Anyone who might wonder why the Australians have such a substantial consular presence in Bali need look no further than the media – the bit of it that reports news that is, like The Bali Times in English and a wide range of daily newspapers in Bahasa – for the reasons. One of them is the constant drizzle of dumbos who fall out of the sky with illegal drugs in their baggage or on their persons and consequently fall foul of Indonesia’s well publicised (and we think, though this is peripheral to the case, overly draconian) anti-narcotics laws.
It’s getting to the point where, as already noted by our new columnist Novar Caine (he’s in Perspective today, on Page 9), the prison authorities will surely have to consider building a special Pelaku Australia wing at Kerobokan: there are so many Australians confined therein, some of them with highly fanciful defence arguments withering away to yellowed dust in their “nice try, fail” legal portfolios, that ordinary Indonesian criminals are clearly being unfairly squeezed.
The latest Aussie to have his photo taken in his new Bali t-shirt – the one with “Pelaku” (“Actor”) emblazoned across the front – is a chap originally from Sydney called Michael Sacatides, who is 43 and apparently a kick-boxing instructor in Bangkok. Perhaps he specialises in particularly clumsy students and they’ve kicked him in the head too often.
He was detained last Friday when he arrived on an AirAsia flight from the Thai capital for a short holiday – three days, now indefinitely extended – toting a bag he says an Indian man in Bangkok lent him for the trip. Surprise! It had 1.7 kilos of crystal meth – we know it as shabu-shabu here – which is, um, well, illegal.
We won’t canvass the case beyond that point, in deference to a preference for justice administered by reasoned argument and the fine principle that an accused is innocent until proven guilty beyond reasonable doubt. That’s not the Indonesian system, or indeed that of any country with an accusatory legal system based on Roman law, but it’s fair.
But we do note Sacatides is reported to have retained Schapelle Corby’s lawyer, Erwin Siregar, to make his defence that he knew nothing about what was in his luggage. Those yellowing case notes might come in handy yet.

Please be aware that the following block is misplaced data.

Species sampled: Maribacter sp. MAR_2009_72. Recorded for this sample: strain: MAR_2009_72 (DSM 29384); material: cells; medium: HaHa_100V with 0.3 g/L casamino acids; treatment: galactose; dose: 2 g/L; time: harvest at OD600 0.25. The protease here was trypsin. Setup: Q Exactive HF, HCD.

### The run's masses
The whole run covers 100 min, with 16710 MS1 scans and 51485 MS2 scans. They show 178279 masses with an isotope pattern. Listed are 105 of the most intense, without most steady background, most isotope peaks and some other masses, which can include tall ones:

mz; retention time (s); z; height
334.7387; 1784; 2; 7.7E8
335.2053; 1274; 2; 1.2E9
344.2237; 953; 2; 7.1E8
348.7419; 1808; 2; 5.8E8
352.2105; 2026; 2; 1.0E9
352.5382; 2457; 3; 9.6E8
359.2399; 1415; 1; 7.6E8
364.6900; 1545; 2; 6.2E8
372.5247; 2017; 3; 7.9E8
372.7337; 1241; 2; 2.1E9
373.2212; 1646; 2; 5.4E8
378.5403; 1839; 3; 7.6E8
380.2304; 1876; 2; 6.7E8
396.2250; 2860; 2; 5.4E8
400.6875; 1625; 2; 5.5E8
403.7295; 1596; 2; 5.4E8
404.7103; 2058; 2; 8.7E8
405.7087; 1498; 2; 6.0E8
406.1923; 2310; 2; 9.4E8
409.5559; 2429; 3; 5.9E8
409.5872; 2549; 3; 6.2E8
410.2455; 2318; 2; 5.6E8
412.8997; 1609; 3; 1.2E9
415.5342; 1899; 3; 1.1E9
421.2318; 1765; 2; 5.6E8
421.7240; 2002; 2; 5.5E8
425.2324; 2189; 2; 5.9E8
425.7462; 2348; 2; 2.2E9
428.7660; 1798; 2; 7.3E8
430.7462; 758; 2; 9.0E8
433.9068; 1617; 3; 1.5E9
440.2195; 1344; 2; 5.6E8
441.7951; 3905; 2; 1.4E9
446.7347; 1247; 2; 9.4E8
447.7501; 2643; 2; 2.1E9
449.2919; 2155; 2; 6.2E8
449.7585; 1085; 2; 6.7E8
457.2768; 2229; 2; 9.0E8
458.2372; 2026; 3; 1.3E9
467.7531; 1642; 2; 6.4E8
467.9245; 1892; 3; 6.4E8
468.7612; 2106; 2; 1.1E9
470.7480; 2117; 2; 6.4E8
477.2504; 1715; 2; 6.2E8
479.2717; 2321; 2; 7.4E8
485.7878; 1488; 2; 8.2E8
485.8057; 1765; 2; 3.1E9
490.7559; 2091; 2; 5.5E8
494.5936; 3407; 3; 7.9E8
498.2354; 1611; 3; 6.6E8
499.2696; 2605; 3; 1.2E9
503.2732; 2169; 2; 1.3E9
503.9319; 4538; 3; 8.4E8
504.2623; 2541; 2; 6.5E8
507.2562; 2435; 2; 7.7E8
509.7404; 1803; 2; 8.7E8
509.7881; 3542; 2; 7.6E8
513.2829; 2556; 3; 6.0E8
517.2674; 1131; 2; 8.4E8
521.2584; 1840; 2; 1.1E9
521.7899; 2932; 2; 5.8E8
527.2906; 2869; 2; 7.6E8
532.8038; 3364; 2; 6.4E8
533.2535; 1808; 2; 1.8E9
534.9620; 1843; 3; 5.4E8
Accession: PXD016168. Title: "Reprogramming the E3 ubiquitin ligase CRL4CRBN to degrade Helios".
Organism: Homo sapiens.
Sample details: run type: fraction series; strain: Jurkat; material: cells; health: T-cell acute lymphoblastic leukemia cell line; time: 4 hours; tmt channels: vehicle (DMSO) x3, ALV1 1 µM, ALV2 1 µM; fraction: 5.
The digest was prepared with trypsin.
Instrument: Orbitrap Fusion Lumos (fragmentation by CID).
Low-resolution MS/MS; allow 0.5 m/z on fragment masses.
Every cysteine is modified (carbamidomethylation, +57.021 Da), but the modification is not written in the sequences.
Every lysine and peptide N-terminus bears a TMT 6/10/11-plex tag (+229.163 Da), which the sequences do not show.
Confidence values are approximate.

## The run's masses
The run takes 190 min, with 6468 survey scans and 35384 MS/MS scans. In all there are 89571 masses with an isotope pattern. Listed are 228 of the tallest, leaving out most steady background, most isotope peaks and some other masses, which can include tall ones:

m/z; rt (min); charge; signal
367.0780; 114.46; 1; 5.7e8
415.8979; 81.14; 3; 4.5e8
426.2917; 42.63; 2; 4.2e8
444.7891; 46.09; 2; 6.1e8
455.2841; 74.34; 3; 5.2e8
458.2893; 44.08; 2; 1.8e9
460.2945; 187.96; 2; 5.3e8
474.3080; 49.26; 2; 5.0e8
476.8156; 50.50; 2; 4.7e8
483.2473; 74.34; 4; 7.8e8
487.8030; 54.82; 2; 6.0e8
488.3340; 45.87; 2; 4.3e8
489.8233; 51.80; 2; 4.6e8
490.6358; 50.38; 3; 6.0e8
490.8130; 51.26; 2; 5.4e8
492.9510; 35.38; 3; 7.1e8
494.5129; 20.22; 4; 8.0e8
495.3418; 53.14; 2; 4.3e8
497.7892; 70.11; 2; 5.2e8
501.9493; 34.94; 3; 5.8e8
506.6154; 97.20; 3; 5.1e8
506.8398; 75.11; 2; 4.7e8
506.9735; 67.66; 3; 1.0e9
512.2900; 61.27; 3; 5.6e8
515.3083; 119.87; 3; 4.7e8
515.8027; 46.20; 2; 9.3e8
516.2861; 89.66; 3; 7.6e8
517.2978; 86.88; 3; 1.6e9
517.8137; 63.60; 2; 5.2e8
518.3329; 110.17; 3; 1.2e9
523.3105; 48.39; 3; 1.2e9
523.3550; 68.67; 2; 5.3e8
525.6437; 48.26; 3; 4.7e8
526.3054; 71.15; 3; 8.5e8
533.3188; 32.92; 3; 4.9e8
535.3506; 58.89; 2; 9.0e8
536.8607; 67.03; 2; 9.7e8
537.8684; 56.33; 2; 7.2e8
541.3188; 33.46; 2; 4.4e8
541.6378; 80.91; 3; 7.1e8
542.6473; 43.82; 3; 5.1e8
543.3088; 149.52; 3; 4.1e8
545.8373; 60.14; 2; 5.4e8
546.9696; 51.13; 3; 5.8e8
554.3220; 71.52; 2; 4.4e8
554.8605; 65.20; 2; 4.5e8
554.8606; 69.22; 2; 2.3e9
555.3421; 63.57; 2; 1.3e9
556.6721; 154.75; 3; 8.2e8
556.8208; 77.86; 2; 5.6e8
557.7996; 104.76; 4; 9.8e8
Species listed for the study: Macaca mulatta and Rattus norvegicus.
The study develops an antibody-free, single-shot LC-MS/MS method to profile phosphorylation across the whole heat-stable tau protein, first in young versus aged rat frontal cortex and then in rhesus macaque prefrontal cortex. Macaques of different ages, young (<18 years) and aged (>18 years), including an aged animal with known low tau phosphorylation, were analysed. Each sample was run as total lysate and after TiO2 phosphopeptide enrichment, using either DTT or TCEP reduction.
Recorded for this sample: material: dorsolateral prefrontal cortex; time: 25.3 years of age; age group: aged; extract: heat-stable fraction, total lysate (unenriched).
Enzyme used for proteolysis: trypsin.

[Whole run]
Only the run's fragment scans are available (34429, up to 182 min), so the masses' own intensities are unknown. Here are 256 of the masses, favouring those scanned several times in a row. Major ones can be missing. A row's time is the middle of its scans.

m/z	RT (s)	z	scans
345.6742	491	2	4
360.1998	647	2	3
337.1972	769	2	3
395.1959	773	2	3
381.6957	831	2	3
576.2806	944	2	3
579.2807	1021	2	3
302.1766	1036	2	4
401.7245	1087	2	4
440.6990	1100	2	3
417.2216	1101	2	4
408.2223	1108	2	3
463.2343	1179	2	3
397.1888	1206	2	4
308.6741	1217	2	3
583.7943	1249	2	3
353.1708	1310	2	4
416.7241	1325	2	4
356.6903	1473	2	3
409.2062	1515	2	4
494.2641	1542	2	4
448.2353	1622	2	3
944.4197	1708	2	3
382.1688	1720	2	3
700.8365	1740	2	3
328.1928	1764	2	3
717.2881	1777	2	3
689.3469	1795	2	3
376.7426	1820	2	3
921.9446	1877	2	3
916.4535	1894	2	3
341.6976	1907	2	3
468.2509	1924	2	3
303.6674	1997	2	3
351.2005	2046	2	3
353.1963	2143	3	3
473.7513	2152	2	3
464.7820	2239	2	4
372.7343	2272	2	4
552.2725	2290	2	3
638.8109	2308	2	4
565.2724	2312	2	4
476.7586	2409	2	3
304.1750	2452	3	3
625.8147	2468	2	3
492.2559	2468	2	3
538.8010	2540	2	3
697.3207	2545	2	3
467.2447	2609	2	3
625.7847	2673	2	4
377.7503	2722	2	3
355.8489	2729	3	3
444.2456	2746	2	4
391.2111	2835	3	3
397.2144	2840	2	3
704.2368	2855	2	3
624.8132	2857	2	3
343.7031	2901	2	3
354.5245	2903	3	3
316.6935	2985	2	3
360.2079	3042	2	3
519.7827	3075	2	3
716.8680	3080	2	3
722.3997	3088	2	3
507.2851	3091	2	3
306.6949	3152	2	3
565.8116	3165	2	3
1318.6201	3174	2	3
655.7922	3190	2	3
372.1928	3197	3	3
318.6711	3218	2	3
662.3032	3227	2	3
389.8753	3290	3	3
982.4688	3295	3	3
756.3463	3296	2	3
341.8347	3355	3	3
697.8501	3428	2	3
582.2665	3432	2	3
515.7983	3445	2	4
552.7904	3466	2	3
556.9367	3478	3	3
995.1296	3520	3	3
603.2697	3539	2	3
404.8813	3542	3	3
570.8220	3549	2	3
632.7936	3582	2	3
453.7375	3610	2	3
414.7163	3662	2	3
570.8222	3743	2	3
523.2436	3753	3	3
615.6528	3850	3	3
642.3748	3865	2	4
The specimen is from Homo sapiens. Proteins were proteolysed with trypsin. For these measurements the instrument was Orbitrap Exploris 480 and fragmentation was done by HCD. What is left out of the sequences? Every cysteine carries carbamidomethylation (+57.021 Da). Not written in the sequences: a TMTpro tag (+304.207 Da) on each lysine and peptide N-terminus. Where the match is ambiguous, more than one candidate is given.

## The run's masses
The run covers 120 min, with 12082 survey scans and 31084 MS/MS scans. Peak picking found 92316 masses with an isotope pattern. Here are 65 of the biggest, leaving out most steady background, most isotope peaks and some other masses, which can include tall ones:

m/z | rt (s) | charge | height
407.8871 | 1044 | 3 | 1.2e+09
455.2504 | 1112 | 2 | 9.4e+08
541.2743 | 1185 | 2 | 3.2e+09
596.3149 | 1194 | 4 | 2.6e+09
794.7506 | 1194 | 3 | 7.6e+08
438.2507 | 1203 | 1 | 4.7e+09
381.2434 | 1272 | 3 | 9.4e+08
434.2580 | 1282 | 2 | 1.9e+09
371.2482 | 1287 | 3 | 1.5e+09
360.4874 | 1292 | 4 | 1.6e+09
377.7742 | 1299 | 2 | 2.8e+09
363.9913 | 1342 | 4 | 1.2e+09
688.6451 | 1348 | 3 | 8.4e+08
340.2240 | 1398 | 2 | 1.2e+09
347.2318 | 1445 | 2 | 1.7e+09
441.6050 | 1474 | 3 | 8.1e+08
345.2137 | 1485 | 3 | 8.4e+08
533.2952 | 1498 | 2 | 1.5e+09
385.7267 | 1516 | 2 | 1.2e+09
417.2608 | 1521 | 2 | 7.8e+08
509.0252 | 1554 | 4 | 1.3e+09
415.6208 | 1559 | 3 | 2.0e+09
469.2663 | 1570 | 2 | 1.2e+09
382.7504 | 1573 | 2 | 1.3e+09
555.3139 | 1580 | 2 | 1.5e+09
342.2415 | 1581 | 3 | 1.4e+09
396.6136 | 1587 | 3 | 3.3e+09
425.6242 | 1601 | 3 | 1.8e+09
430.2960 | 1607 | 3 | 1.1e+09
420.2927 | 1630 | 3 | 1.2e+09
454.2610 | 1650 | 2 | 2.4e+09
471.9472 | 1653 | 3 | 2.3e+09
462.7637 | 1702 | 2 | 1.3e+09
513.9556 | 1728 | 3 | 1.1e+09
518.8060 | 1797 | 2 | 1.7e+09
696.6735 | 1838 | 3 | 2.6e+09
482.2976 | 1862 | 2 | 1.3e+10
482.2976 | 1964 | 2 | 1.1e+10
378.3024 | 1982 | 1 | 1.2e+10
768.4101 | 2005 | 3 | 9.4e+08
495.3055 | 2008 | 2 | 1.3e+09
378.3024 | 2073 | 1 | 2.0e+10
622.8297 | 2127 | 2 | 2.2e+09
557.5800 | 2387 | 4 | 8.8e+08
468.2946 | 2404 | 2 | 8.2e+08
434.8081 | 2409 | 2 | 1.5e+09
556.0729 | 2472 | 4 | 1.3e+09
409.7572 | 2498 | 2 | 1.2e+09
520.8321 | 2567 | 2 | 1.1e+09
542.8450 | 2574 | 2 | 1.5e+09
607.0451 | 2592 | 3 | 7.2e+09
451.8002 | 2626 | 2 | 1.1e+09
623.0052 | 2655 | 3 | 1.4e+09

He No Likee
Michael White, who long ago, famously, jumped ship and changed his name, thereby inventing himself as a locally prominent person and setting a trend for others inside Bali’s blowhard expat bubble, doesn’t like The Diary. No one should be surprised. It isn’t written for people who are convinced they are indispensible to Bali and absolutely vital to the local ambience, culture and economy. Such creatures write their own diaries, where they can murder their own syntax and waste their own time.
So it was no surprise the other day to find him saying – via a little email Michael (Made) White (Wijaya) sent to his secretary and his circle and thoughtfully blind-copied to your Diarist – “HECTOR musuh nusa dan rakyat”: “HECTOR enemy of the island and the people.” Were he to have been grammatical – apparently this is a challenge for him in all his languages – he might have written “musuh Bali dan rakyatnya”: “enemy of Bali and its people.” He’d still have been wrong, but that’s his right. You never argue with memproklamirkan diri ahli (a self-proclaimed expert) though, let alone a chap who is convinced he’s the biggest blowfish in the pool.
The cause of this petulant flurry from Sanur was an inquiry as to which of the Bali peace park proposals Wijaya now regarded as carrying his imprimatur, given that his concept sketches for same appear on two rival websites that promote construction of such a park. We thought that in these circumstances the Man in the Udeng would answer. Sadly, we were wrong. Apparently the public interest is only of concern when coincident with his.
The Diary, however, is pleased as punch. We’ve made it onto two prominent blacklists within days: clearly we’re doing something right. We noted last week that Janet de Neefe – who this week will be busy chopping up the tofu for her Rp3 million-a-head nosh with the finest writers at the Ubud Writers and Readers Festival – has blacklisted us too.
White Wijaya spreads his disfavours around, you have to hand him that. There was an anguished squeak last weekend from collector and purveyor about town Susi Johnson – a squawk in jest, of course, and The Diary knows about it because in another life we’re Facebook friends with the delightful Ms Johnson – who had been “unfriended” by the Udenged One.